paid for the first lathe and accessories. From
there, eventually I started doing faceplate work and
migrated towards square turning. My first article on
square turning was published in the AAW journal in
1999 and led to a 3 part series published early on
in Woodturning Design.
But how did I get to hollow forms?
My son and I attended our first AAW symposium in San
Antonio (1997), where we watched David Ellsworth
demo. After the demo, we walked up to a large crowd
standing around him chatting and David parted the
crowd to introduce himself to my then 12 year old
son. He stopped everything to introduce himself to
him! The next year I took a class from David at his
house. On a side note, if you ever have the
opportunity to take a class from someone of this
caliber, you will never regret it. Remember Clay
Foster is in your own backyard! As a turner, you
will grow leaps and bounds in a short period of
time. The learning curve shortens dramatically.
After working with his tools for some time, with
mixed results, I started to experiment more. Keep in
mind, I am OCD and a computer field engineer by
trade. These traits have molded me into a turner who
looks at everything as a step towards the end (the
never ending end). I look at each task methodically
as how I would be able to communicate it to someone
else as if I were writing an article or demoing the
technique. OK, so sometimes I have a communication
The evolutions of the tools for hollow turning have
come quite a long way. From the invention of the
tooling (in modern days anyway) with David
Ellsworth’s hand held tools to the start of the
captive turning with Hugh McKay’s articulated tool
to the current version of the Jamieson and lower
cost captive bars. Several articulated systems have
been introduced like the Kobra and the ELBO to name
a few. Also of mention are the arm rest type tool
holders from John Jordan, Sorby, which evolved from
the Stewart system. These are just the tool holders,
then you have the bits and lasers and wall
Keep in mind, these are just the vehicle. Any of
those, properly utilized can hollow out a vessel.
However an ugly hollow vessel, no matter how thin
the walls are, how beautiful the wood is, is still
ugly. It doesn’t have to be light weight, but it
must be visually light, it must have pleasing curves
that flow and look intentional. As with all
woodturning, everything must look intentional. The
cuts must be clean, and cut with a gouge. Sandpaper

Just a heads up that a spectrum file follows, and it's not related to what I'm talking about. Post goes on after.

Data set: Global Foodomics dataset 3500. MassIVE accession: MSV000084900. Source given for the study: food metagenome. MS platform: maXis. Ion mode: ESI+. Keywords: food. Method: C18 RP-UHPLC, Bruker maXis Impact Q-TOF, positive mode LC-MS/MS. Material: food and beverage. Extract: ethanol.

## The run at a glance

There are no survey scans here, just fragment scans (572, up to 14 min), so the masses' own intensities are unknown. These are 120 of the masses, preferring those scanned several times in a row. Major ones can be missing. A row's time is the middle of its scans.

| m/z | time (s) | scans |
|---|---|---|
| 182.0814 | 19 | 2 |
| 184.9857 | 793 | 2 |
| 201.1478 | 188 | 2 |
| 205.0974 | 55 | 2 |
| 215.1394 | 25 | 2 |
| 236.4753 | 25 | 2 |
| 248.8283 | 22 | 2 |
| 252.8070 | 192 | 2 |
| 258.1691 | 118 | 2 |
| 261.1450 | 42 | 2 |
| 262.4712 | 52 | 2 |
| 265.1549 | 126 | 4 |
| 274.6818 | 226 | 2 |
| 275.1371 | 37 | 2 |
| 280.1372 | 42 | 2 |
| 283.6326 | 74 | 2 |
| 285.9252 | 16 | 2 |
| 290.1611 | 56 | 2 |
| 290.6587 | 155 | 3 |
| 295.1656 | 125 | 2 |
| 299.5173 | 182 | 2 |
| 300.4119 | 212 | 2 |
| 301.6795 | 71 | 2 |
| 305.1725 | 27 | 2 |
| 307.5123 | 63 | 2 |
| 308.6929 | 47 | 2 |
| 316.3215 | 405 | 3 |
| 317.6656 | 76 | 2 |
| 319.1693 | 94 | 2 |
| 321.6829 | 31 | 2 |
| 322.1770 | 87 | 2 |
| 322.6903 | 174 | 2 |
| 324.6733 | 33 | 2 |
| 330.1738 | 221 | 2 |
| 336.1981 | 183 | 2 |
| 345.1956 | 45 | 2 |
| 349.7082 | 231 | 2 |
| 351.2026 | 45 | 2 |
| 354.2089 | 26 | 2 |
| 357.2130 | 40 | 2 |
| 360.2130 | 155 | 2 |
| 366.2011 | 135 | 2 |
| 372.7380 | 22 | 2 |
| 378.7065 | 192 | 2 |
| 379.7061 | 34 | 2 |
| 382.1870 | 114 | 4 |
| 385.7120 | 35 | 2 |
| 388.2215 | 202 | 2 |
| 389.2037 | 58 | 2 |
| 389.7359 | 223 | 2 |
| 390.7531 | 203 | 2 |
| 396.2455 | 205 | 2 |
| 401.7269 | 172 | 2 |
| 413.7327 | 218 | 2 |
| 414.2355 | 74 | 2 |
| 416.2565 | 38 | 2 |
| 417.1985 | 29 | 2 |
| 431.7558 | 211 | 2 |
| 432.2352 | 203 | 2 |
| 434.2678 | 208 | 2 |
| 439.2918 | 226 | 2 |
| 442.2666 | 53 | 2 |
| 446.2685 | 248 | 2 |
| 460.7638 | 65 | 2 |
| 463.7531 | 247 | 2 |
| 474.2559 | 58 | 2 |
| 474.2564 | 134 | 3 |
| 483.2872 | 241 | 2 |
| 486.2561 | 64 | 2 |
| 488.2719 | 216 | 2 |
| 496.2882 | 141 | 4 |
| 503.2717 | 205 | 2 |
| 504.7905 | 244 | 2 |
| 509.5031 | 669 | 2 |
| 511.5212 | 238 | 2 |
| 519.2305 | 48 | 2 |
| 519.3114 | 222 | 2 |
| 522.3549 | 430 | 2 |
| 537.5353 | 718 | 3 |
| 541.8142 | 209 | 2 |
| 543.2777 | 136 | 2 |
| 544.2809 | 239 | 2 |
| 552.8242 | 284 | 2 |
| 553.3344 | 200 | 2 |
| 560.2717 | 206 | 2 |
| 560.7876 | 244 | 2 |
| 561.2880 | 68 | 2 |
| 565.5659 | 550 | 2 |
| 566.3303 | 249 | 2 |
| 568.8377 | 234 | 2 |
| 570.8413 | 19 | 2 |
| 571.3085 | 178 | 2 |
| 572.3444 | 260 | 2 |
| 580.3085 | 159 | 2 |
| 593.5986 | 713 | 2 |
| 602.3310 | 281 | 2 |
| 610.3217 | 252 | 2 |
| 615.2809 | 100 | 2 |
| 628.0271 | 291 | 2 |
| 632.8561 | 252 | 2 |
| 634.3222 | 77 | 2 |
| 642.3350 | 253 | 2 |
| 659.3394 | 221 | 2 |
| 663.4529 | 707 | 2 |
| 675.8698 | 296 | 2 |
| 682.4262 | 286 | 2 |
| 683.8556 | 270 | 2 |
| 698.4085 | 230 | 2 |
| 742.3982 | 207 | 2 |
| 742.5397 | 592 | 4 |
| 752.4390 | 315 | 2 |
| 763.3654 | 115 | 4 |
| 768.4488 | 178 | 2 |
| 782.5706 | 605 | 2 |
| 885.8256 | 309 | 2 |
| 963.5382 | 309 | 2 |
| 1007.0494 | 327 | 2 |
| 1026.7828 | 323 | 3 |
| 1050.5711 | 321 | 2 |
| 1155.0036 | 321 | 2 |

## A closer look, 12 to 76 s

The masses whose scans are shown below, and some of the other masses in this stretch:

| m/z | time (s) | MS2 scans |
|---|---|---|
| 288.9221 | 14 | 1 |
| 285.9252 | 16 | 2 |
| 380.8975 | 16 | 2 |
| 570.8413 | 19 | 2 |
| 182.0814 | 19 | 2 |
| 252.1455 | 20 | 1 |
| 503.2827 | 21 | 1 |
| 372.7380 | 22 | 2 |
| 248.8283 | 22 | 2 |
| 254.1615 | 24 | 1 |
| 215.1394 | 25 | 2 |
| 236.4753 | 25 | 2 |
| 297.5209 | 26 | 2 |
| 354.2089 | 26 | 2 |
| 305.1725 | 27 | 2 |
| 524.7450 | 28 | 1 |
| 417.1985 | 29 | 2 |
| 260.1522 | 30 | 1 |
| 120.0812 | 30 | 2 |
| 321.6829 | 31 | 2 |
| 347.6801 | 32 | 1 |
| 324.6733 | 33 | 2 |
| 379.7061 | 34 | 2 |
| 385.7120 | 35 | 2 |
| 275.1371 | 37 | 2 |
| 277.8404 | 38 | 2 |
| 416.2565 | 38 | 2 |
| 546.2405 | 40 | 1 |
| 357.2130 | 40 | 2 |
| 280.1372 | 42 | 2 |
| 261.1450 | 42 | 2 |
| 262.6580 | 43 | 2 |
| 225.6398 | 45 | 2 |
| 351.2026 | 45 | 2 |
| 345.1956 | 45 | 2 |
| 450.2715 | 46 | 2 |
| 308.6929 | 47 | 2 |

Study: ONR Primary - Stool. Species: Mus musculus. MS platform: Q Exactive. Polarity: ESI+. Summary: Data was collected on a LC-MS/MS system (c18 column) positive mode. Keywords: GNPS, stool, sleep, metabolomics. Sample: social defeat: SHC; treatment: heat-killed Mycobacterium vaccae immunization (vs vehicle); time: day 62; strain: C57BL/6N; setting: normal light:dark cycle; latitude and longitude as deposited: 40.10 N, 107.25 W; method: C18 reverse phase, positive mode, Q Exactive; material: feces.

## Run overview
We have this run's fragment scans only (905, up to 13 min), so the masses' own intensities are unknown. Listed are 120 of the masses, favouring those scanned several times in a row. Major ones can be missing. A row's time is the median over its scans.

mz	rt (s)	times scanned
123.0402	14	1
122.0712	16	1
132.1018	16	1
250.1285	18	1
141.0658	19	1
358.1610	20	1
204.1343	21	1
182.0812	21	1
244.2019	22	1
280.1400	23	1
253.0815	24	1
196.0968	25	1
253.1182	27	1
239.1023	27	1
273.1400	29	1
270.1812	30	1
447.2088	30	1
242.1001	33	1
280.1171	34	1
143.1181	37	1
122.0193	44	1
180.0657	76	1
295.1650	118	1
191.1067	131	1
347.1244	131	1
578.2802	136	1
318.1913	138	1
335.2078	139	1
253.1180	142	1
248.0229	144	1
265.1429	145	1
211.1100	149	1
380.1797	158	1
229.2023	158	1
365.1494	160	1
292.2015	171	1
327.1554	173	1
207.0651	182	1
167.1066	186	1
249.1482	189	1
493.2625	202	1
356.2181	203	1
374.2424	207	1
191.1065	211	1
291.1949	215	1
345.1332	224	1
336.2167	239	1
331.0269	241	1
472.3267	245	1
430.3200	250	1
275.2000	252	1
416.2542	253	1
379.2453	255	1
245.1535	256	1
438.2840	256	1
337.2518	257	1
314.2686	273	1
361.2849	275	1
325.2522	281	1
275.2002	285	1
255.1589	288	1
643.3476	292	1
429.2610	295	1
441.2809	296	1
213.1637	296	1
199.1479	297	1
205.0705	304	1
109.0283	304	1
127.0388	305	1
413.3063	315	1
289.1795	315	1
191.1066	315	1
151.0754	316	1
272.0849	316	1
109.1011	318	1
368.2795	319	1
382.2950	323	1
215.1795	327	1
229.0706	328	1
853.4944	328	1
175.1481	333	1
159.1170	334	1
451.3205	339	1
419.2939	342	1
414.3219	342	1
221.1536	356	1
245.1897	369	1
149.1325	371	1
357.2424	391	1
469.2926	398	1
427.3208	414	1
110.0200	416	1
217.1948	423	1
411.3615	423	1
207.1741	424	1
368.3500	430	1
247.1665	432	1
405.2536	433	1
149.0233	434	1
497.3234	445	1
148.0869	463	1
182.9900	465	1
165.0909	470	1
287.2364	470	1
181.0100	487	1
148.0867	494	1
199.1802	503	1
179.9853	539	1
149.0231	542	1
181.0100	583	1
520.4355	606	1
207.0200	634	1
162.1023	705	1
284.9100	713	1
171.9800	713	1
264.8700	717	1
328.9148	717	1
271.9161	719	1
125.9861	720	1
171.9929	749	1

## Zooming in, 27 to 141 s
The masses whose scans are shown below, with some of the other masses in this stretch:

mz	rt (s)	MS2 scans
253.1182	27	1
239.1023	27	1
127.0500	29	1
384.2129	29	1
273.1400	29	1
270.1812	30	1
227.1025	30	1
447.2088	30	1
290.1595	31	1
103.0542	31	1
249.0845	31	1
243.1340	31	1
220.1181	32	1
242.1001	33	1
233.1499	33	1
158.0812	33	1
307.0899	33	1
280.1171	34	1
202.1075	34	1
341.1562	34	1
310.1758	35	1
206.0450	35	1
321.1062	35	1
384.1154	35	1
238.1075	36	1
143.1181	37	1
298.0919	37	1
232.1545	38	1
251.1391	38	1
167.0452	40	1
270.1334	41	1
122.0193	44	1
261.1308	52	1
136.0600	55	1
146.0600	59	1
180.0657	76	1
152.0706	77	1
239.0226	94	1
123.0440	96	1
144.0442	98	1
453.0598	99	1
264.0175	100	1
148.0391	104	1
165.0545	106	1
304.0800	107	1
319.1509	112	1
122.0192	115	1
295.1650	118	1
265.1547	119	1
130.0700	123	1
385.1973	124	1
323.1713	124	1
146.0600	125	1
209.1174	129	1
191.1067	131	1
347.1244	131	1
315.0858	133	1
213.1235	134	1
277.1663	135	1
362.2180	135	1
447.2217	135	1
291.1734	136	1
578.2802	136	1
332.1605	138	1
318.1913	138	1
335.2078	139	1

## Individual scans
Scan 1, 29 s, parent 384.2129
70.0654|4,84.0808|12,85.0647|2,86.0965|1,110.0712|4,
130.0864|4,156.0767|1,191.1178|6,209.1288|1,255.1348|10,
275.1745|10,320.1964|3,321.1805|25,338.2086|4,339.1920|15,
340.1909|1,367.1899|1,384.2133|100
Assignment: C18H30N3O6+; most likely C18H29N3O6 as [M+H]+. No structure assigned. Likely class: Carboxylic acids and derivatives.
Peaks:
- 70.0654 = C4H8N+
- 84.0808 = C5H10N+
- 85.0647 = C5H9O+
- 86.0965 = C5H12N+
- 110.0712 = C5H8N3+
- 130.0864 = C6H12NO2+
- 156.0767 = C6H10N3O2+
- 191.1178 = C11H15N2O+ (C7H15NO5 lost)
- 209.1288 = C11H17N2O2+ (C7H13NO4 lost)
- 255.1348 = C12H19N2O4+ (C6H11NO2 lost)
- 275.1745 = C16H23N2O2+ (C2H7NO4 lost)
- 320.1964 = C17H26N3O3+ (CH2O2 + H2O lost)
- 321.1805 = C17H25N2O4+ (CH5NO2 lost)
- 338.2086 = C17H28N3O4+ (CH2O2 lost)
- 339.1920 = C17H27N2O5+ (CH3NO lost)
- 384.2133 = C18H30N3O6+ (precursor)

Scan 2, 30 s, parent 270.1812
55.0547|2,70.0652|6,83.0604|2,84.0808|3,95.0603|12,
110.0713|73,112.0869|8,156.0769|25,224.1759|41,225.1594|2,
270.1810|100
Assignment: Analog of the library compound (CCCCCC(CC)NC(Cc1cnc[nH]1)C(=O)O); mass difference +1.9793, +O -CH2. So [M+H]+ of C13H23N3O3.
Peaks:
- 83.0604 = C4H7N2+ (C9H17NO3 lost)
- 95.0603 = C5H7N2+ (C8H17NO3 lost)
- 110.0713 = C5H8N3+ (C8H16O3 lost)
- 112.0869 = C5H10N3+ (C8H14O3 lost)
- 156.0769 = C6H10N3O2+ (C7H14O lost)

is not a cutting tool!
But we may be getting ahead of ourselves here. My
intent is to demonstrate to you my particular method
of hollowing, taught by or influenced by my years of
reading, being taught, and experimenting. My style
of demonstrating and teaching is very light hearted,
it shouldn’t be hard, let’s not make it that way. I
try to put as much humor into the event and teach
you how I got there, and have fun. If you don’t have
fun and learn from your mistakes you will not
progress. Each mistake, each piece you blow the
walls through, isn’t a mistake, it is a progress
towards the end result. Once you hit that result,
you perfect it and then some more.
is how I got to adding glass to my work as well as
bleaching, burning, dyes and paints. Sure, the
embellished work isn’t for everyone; some are
purists some are extremists. The lathe to me is just
a tool to assist in the end result. What I do is
turn a small hemisphere with a rounded top, during
the process I make a vacuum form mold, then hollow
out the inside. After the form is manipulated
(bleached, nothing like a white canvas to start
with, airbrushed maybe, dyed, etc., if need be) it
is shot with automotive clear coat urethanes, sanded
and buffed (the good custom painters don’t need to
buff, yet another learning curve). The mold is used
to give me a plane to form the glass on as it is
filled with high temperature “plaster” and can be
used to kiln form the glass at up to 1400 degrees
Fahrenheit. (Yet another learning curve! Thanks God
for books and online forums to help).
The way I look at the above process, it is just a
start, as after each set is finished I think how I
could change or improve the next. Different wood,
dyes, glass patterns, and outside influences in your
everyday life that can alter your path.
Along the way, I was one of the founders of the
Dallas Area Woodturners and have been fortunate to
demonstrate at venues throughout the US, including
two AAW symposiums and the featured Texas turner at
SWAT. I am also a huge advocate of the AAW and the
administrator of the AAW forums. I hope that you
will come by and have some fun with us as we answer
questions you have about hollow turning and the
techniques I may show you and if nothing else,
expand your mind.
Did I mention that along the way, I started the
business and website, WWW.TURNINGWOOD.COM which is a
provider of premium sanding supplies and StickFast
glue? Like other things, helps pay for more wood and
Previous Years Programs
For 2007-2008 demos
Copyright © 2005, 2006 2007, 2008 Woodturners of North Texas